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Concepts

On Burnout

When you go to reach for that energy you rely on to keep going and suddenly there's nothing there.
We all talk about burnout as a thing that happens when someone works long hours in a thankless job and doesn’t take enough time away. But what a lot of Neurodivergent people discover in their 30s — especially Autistic people — is that existing in a neurotypical world carries the same emotional and physical toll as working a thankless job from which you can’t ever take a vacation.
If you google “Autistic Burnout” you’ll discover horror stories: people who lost their ability to communicate, to apply effort, to make themselves understood or function in the ways they’d been functioning.
It happened to me: I’d spent several years working hard at a startup that ultimately failed, then my engagement broke off and I spent some time traveling, I got my life back together and got married and settled down and within six months had what I consider my capital-B Autistic Burnout.
It was a rough adjustment period. I lost my ability to mask entirely— suddenly I was speaking in a loud, abrasive voice. I couldn’t really use words to capture my intentions very well, so my expressions became kind of abstract and hard to understand. I was emotionally completely dysregulated with no tools for managing the emotions that were coming out and no strength left to repress them. This was an incredibly painful experience, and I lost friends and almost lost my marriage over it.
It took time, patience and understanding to even begin to understand what was happening, and then I needed serious rest. Recovery took about 3 years, and I’m still not the person I was — I can no longer push myself as hard as I used to, I cannot work at all under pressure without freaking out. I’m diminished in ways I don’t fully understand, but have learned to respect.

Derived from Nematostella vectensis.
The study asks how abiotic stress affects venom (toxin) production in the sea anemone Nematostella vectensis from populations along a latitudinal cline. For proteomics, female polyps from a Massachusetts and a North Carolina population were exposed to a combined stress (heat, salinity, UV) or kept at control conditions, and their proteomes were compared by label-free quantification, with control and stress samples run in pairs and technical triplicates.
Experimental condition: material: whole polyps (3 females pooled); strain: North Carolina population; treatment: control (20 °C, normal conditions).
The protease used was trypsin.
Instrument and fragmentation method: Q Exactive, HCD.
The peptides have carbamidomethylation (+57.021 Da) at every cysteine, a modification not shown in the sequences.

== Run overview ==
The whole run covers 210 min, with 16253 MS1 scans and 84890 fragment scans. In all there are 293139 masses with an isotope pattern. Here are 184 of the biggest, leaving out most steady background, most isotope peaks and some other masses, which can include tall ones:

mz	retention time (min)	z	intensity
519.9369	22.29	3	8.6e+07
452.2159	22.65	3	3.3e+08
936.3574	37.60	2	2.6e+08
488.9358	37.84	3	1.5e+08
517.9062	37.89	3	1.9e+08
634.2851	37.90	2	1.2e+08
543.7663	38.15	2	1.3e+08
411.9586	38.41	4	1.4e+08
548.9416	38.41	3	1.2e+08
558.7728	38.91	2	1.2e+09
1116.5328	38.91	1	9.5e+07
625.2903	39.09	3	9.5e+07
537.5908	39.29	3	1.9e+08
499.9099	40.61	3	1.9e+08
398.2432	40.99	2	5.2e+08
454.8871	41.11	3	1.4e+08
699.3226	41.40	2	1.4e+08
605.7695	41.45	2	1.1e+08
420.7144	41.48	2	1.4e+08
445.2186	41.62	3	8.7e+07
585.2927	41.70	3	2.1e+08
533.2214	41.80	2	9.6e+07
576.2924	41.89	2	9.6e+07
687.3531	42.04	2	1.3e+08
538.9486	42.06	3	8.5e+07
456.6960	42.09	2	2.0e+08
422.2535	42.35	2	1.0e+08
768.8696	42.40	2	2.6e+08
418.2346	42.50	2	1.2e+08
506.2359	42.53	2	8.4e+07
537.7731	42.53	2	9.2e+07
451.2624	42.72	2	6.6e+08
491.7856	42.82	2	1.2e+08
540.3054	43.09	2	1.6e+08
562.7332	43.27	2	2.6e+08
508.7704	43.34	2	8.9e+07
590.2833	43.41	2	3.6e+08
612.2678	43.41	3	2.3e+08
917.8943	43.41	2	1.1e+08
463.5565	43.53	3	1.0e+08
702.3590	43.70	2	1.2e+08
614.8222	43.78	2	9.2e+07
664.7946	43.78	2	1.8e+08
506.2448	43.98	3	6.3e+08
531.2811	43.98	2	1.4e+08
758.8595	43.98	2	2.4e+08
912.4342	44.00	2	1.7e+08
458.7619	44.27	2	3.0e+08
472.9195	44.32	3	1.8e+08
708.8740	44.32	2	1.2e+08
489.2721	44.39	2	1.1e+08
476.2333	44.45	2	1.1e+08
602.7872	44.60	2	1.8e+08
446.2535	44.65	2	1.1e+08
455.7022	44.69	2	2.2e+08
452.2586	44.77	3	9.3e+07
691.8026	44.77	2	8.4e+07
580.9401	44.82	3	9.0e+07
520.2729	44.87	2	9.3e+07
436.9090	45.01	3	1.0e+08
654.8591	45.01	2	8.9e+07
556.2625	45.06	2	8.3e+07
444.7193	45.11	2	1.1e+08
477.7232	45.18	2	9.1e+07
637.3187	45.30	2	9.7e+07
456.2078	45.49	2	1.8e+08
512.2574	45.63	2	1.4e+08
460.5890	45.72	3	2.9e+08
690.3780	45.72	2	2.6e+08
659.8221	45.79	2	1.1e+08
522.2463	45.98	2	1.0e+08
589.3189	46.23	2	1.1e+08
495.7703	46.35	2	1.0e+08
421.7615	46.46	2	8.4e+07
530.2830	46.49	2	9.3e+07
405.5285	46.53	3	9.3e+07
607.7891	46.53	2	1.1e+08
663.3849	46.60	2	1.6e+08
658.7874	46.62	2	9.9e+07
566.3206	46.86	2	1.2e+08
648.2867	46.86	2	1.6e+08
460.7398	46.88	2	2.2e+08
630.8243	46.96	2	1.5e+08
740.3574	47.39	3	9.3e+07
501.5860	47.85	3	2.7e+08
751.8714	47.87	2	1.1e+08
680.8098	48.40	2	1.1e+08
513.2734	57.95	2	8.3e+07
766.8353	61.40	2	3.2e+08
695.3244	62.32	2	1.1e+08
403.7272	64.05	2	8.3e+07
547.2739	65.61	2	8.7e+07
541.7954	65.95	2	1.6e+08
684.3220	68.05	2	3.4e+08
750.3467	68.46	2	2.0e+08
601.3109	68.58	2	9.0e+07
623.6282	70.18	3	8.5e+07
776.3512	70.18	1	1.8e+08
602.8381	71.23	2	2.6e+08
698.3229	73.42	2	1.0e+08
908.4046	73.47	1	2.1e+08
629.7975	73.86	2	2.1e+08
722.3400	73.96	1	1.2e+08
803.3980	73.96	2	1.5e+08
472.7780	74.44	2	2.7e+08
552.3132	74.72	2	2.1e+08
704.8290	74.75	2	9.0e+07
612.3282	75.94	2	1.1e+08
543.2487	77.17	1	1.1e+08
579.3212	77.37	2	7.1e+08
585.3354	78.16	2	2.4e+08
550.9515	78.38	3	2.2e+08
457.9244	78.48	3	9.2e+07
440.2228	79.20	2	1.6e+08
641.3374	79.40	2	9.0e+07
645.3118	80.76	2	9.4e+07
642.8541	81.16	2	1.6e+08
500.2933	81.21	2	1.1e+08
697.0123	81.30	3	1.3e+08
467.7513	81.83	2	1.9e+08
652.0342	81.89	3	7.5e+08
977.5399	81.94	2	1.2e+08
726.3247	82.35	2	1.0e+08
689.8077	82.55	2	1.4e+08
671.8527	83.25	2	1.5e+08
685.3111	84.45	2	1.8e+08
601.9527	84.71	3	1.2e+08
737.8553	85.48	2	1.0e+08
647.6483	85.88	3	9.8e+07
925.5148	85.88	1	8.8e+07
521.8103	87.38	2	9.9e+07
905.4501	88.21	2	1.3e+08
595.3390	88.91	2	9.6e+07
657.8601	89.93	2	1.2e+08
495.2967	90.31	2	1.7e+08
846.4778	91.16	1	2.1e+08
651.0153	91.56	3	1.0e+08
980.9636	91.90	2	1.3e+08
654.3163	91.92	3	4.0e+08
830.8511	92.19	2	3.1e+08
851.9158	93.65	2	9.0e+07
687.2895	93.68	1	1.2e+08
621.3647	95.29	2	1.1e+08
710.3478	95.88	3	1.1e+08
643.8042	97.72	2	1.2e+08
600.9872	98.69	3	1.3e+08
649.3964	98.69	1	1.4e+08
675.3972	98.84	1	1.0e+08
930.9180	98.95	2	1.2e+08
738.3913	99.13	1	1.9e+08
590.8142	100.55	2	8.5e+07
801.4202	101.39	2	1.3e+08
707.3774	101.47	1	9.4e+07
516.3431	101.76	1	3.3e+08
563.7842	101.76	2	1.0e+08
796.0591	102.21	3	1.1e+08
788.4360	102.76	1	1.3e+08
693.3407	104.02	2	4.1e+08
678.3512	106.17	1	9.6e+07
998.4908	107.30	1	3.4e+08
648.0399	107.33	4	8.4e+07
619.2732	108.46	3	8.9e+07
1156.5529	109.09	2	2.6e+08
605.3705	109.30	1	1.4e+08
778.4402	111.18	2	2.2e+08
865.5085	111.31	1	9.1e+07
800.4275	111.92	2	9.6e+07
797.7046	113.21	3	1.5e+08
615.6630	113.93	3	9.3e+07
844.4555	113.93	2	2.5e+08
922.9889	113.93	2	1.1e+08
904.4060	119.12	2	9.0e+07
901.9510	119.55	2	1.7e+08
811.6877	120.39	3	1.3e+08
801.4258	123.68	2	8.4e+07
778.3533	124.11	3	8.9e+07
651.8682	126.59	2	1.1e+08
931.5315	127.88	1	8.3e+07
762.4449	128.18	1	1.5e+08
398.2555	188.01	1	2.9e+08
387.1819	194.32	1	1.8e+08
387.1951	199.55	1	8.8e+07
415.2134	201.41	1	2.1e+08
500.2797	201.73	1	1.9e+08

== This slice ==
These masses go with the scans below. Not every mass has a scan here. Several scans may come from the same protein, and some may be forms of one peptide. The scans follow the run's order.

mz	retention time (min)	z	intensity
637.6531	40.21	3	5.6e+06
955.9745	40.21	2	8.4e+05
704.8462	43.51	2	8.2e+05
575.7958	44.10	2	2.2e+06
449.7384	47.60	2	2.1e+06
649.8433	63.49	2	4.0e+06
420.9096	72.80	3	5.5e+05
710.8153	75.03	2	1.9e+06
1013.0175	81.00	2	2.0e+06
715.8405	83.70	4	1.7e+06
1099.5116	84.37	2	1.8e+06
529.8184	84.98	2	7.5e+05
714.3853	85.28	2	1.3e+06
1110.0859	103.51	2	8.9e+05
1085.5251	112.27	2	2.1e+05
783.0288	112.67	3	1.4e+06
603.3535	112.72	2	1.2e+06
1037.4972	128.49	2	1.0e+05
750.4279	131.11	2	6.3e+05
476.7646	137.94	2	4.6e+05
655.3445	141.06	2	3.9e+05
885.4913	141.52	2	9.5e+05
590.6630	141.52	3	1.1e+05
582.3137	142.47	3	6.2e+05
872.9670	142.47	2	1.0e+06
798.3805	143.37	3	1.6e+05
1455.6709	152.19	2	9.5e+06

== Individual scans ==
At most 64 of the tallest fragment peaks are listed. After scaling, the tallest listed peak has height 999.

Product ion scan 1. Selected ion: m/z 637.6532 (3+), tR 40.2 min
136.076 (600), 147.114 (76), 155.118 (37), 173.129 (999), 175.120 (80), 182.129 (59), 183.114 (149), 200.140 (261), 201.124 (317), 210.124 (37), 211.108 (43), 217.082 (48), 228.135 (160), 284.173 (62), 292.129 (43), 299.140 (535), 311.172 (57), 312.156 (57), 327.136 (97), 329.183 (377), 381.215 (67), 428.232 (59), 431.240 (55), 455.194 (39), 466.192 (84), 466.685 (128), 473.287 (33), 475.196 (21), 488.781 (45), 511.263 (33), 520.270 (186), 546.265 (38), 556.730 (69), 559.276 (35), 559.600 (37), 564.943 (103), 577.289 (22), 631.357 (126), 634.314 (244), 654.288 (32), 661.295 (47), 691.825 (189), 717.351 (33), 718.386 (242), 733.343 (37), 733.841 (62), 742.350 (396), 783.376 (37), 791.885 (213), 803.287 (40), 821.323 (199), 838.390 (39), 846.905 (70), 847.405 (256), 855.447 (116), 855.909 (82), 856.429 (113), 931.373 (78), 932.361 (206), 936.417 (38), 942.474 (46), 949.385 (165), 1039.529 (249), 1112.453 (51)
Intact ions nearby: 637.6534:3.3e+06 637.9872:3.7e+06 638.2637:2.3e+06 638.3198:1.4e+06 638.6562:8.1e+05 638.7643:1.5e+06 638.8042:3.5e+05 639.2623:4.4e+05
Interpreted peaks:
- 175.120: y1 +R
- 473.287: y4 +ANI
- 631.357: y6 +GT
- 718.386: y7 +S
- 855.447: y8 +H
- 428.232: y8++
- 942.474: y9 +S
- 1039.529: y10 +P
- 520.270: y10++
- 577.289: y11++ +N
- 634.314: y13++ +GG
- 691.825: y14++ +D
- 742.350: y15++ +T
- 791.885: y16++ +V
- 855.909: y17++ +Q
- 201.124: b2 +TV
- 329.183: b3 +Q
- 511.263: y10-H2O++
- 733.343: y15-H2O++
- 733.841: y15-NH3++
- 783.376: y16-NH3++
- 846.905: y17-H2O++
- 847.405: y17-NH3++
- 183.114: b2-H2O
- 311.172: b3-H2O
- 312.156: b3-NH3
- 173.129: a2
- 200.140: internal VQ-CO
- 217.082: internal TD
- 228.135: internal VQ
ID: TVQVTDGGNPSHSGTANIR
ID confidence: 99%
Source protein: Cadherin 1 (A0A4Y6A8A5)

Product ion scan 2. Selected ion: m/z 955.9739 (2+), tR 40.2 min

All of this happened one day in one instant I’ll never forget: I went to reach for my special hidden reserve of energy and there was nothing there. In a moment I realized I’d used the last of the fuel in a tank I’m still not entirely sure how to refill.
All of this is shared as a cautionary tale: learn and respect your own limits, because if you’re living beyond them for too long you will eventually do irreparable harm to yourself.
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Marla
I'm 20 months into recovery from capital B burnout. I don't know how I could have been closer to dead. I will write an essay about the experience.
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